Property tax reform bill reaches the Senate floor without “nuclear option”

Lt. Gov. Dan Patrick speaks from the dais in the Senate chamber on April 9, 2019. Juan Figueroa/The Texas Tribune

BY Shannon Najmabadi and Emma Platoff

After months of stalemate, a revised priority property tax reform measure cleared a steep hurdle Monday, earning the vote of a longtime Republican holdout to come to the Senate floor for a vote.

Though a vote on Senate Bill 2 had been expected last week, an apparent lack of support halted its progress in the upper chamber, where the backing of 19 senators is generally required to bring a bill up for debate. After Lt. Gov. Dan Patrick threatened to take the “nuclear option” — blowing past decades of tradition to bring the measure to a vote with only a simple majority — state Sen. Kel Seliger, a vocal Republican holdout, relented, voting to allow the bill onto the floor for debate but insisting he would not ultimately support the bill’s passage.

The news came alongside a reworked bill, which, after a weekend of negotiations, came to the floor Monday with a handful of technical changes and one notable concession. Debate was expected to continue through Monday afternoon.

In a lengthy floor speech explaining his vote, Seliger criticized Patrick for even floating the “nuclear option.” Seliger suggested his vote to allow SB 2 to advance was at least partly motivated by a desire to keep the Senate from a procedural move that “discredits this body.”

“We have a way to do things that I think is important. It underscores that we must be willing to compromise,” Seliger said. But he added, “this bill’s going to pass. Right now, nobody can get in the way.”

A top imperative for state leaders, SB 2 initially sought to force cities, counties and other taxing units, like community colleges, to receive voter approval before raising 2.5% more property tax revenue than the previous year. A substitute for the bill, unveiled on the Senate floor, raised the flashpoint 2.5% election trigger to 3.5% for all taxing units except school districts, which will remain at 2.5%.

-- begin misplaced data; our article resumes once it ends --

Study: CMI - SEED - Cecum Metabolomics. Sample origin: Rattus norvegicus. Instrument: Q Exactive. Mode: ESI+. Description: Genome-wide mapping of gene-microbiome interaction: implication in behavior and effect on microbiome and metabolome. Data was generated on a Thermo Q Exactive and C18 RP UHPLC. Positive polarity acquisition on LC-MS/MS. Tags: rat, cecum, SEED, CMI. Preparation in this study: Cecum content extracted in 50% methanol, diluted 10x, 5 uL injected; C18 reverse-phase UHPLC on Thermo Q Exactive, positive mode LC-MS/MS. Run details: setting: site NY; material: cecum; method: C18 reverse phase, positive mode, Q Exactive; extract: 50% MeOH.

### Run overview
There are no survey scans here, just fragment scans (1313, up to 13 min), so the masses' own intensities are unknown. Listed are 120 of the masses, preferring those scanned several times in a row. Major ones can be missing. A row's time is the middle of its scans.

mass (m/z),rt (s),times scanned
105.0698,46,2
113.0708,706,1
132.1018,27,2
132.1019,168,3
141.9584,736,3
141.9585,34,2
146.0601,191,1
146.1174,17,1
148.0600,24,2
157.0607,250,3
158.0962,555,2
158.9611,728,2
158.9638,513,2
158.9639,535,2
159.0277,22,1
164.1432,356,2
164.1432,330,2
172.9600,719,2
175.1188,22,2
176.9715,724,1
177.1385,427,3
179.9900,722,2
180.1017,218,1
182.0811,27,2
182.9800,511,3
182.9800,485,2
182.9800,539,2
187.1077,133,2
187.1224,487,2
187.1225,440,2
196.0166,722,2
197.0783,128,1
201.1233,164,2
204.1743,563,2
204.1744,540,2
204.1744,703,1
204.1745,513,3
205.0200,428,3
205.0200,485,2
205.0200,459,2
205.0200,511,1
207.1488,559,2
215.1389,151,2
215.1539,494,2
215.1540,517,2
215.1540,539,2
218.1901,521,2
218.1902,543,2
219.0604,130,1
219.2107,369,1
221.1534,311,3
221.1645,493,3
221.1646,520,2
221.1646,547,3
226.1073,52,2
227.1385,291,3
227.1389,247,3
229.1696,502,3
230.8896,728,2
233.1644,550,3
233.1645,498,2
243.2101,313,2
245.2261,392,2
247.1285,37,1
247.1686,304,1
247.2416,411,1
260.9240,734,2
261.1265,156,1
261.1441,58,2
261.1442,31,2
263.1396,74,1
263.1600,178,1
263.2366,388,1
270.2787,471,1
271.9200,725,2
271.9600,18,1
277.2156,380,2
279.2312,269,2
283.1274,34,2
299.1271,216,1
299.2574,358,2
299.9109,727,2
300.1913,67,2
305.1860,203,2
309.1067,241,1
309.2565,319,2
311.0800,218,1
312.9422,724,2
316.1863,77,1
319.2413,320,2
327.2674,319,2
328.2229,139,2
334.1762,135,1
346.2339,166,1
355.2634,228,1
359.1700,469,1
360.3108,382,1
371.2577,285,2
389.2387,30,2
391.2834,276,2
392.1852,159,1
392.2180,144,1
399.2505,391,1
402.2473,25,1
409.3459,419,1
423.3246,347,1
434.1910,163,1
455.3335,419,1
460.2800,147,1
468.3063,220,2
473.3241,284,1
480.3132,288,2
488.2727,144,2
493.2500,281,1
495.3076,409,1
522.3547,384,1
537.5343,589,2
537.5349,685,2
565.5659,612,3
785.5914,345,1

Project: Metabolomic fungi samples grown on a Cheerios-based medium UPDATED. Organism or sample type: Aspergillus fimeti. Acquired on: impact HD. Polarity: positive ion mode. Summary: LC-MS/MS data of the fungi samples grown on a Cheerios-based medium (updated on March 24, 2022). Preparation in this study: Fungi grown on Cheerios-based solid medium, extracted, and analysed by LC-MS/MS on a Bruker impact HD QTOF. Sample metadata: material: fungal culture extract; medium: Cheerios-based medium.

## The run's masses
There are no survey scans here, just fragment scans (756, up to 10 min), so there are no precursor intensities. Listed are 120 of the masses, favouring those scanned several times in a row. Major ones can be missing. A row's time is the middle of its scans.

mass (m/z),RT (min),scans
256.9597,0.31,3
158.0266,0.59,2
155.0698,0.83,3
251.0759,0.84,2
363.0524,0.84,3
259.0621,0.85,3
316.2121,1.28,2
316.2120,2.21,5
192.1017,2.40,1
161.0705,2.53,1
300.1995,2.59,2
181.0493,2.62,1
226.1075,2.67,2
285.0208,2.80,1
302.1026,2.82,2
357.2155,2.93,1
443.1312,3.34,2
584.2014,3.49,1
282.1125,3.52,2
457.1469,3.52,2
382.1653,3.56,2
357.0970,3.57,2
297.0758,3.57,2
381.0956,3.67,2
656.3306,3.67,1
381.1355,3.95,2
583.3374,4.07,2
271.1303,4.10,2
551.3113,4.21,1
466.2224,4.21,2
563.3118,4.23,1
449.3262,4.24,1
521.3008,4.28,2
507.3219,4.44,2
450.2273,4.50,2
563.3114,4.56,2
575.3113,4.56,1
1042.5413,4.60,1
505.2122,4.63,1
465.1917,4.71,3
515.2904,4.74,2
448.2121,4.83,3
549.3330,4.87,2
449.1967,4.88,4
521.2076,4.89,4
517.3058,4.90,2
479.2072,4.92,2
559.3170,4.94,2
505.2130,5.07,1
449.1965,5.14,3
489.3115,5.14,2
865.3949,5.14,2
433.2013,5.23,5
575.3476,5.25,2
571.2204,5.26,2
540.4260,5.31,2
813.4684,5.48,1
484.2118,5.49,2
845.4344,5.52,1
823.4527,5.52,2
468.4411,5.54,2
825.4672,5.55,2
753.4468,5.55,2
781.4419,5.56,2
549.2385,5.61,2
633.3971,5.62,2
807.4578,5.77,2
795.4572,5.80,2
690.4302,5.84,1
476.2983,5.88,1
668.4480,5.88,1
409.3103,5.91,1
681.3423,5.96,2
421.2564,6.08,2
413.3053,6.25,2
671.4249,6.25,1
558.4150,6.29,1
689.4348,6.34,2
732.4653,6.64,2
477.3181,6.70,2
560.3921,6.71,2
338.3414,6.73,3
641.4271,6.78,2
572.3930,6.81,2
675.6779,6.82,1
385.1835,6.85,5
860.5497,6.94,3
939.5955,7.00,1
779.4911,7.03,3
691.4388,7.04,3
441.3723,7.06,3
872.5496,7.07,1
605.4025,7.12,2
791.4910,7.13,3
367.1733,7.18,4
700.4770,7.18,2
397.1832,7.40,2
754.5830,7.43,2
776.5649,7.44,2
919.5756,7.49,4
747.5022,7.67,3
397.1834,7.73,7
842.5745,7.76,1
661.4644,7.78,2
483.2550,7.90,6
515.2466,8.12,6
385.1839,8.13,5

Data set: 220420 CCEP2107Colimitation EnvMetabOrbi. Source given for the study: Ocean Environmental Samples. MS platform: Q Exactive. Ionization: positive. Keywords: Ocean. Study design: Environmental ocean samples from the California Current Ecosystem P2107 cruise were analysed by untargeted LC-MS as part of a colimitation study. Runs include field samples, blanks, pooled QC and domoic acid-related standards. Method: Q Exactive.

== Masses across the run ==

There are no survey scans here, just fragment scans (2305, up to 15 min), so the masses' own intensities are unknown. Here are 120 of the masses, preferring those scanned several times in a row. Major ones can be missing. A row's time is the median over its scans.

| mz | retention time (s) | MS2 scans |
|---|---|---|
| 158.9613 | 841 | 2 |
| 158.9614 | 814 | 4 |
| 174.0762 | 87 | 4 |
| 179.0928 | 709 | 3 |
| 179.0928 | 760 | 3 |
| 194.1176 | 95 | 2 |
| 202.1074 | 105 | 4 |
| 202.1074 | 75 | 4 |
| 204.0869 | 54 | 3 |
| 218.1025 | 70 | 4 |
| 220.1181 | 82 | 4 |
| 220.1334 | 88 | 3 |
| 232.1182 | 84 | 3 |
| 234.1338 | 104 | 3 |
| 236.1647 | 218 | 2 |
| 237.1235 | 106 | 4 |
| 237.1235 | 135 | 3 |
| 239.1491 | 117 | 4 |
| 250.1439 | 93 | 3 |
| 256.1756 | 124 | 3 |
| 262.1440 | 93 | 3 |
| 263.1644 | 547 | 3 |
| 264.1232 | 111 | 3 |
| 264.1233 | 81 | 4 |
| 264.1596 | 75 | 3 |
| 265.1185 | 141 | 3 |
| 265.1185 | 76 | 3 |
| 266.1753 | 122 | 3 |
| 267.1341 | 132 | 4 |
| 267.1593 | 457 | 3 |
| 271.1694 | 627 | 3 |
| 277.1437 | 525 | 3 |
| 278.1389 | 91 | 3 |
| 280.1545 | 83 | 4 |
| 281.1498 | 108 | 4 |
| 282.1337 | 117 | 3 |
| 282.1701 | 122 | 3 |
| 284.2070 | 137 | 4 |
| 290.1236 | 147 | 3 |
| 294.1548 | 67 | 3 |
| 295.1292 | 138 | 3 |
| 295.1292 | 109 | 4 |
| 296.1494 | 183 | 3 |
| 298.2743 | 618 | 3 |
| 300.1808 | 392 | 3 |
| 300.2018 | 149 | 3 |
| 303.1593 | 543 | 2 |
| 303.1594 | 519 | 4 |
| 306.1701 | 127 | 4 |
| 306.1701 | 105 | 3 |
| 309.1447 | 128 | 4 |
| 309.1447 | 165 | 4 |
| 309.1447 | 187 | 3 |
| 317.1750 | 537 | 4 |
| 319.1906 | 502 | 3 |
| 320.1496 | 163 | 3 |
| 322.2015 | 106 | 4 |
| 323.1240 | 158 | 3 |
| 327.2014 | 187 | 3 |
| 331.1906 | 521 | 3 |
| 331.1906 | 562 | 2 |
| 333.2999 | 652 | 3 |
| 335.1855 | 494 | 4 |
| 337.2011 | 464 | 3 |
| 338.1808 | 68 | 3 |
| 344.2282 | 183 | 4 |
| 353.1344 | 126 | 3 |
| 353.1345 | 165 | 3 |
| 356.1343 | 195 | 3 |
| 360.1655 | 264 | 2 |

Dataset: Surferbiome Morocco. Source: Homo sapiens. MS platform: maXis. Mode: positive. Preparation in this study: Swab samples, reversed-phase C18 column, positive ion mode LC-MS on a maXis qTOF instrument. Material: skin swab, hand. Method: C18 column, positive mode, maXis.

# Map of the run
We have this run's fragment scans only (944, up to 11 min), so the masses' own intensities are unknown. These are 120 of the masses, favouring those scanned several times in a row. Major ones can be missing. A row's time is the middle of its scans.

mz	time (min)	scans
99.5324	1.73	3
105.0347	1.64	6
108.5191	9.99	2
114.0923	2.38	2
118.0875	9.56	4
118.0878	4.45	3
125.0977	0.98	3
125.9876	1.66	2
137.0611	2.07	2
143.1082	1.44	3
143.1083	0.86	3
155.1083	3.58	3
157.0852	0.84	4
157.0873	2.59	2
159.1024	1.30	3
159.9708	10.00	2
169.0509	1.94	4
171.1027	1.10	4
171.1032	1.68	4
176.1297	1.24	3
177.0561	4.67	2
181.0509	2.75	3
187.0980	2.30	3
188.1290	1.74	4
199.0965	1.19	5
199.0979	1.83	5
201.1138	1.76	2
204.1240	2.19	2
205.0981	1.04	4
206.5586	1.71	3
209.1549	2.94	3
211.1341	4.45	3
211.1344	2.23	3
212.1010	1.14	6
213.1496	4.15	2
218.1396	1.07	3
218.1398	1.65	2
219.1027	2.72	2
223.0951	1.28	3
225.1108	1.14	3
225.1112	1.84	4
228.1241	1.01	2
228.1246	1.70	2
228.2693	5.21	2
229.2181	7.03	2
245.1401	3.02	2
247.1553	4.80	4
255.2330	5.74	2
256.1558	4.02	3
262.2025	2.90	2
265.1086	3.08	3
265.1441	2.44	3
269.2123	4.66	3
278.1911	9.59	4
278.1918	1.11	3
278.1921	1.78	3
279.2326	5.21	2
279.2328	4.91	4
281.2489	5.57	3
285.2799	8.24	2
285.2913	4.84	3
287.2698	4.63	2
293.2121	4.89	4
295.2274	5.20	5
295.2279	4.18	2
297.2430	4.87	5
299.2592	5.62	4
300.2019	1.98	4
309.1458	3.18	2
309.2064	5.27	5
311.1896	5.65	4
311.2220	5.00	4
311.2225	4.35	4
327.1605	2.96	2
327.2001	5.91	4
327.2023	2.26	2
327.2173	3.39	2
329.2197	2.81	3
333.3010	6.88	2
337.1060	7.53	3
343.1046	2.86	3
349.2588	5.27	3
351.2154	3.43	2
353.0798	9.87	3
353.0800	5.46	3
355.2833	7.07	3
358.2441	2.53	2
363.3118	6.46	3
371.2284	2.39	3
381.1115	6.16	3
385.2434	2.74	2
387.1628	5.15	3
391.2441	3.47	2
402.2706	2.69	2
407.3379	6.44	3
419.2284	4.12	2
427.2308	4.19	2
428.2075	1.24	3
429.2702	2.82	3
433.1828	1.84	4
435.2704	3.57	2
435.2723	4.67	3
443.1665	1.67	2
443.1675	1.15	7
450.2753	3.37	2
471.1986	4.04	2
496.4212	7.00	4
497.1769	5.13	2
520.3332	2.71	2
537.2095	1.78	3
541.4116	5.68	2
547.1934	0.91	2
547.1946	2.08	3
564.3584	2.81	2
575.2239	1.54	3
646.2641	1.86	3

Democrats and municipal leaders — and Seliger, a former mayor — have called the 2.5% figure punitively low, and said it would cripple local governments’ ability to provide public safety services. A one-percentage point increase is unlikely to appease them; the Senate and House deadlocked at higher thresholds of 4% and 6% in 2017.

Currently, taxing units can levy 8% more property tax revenue before voters can petition for an election to roll back the increase. SB 2 and a companion measure in the House make those elections automatic, and make a battery of widely-supported reforms designed to increase transparency and utility for taxpayers.

Voters in small taxing units, with sales and property tax levies under $15 million annually, will need to opt into some of the SB 2 provisions in an election.

The bill’s progress Monday came after more than two months of stalemate in the upper chamber, and after the Senate stalled again on Thursday, when the measure was expected to hit the floor for the first time. That evening, after hours of closed-door negotiations, Patrick informed several Democratic senators that if no deal had been reached by Monday, he would take the “nuclear option” — blowing past a tradition that requires three-fifths of senators to vote to bring a bill to the floor — to pass the measure.

That threat seems to have greased the skids for negotiations, which lasted through the weekend. As recently as Sunday night, Patrick signaled a willingness to take the “nuclear” step.

“If that is the only choice left to me to pass meaningful and lasting property tax reform and relief on Monday, I will use it,” he wrote in an email to supporters. “You elected me to lead, and I will do just that. Property tax reform and relief, not following procedures, is the top priority. Time is running out on the Legislative Session and we need to act now.”

This story will be updated.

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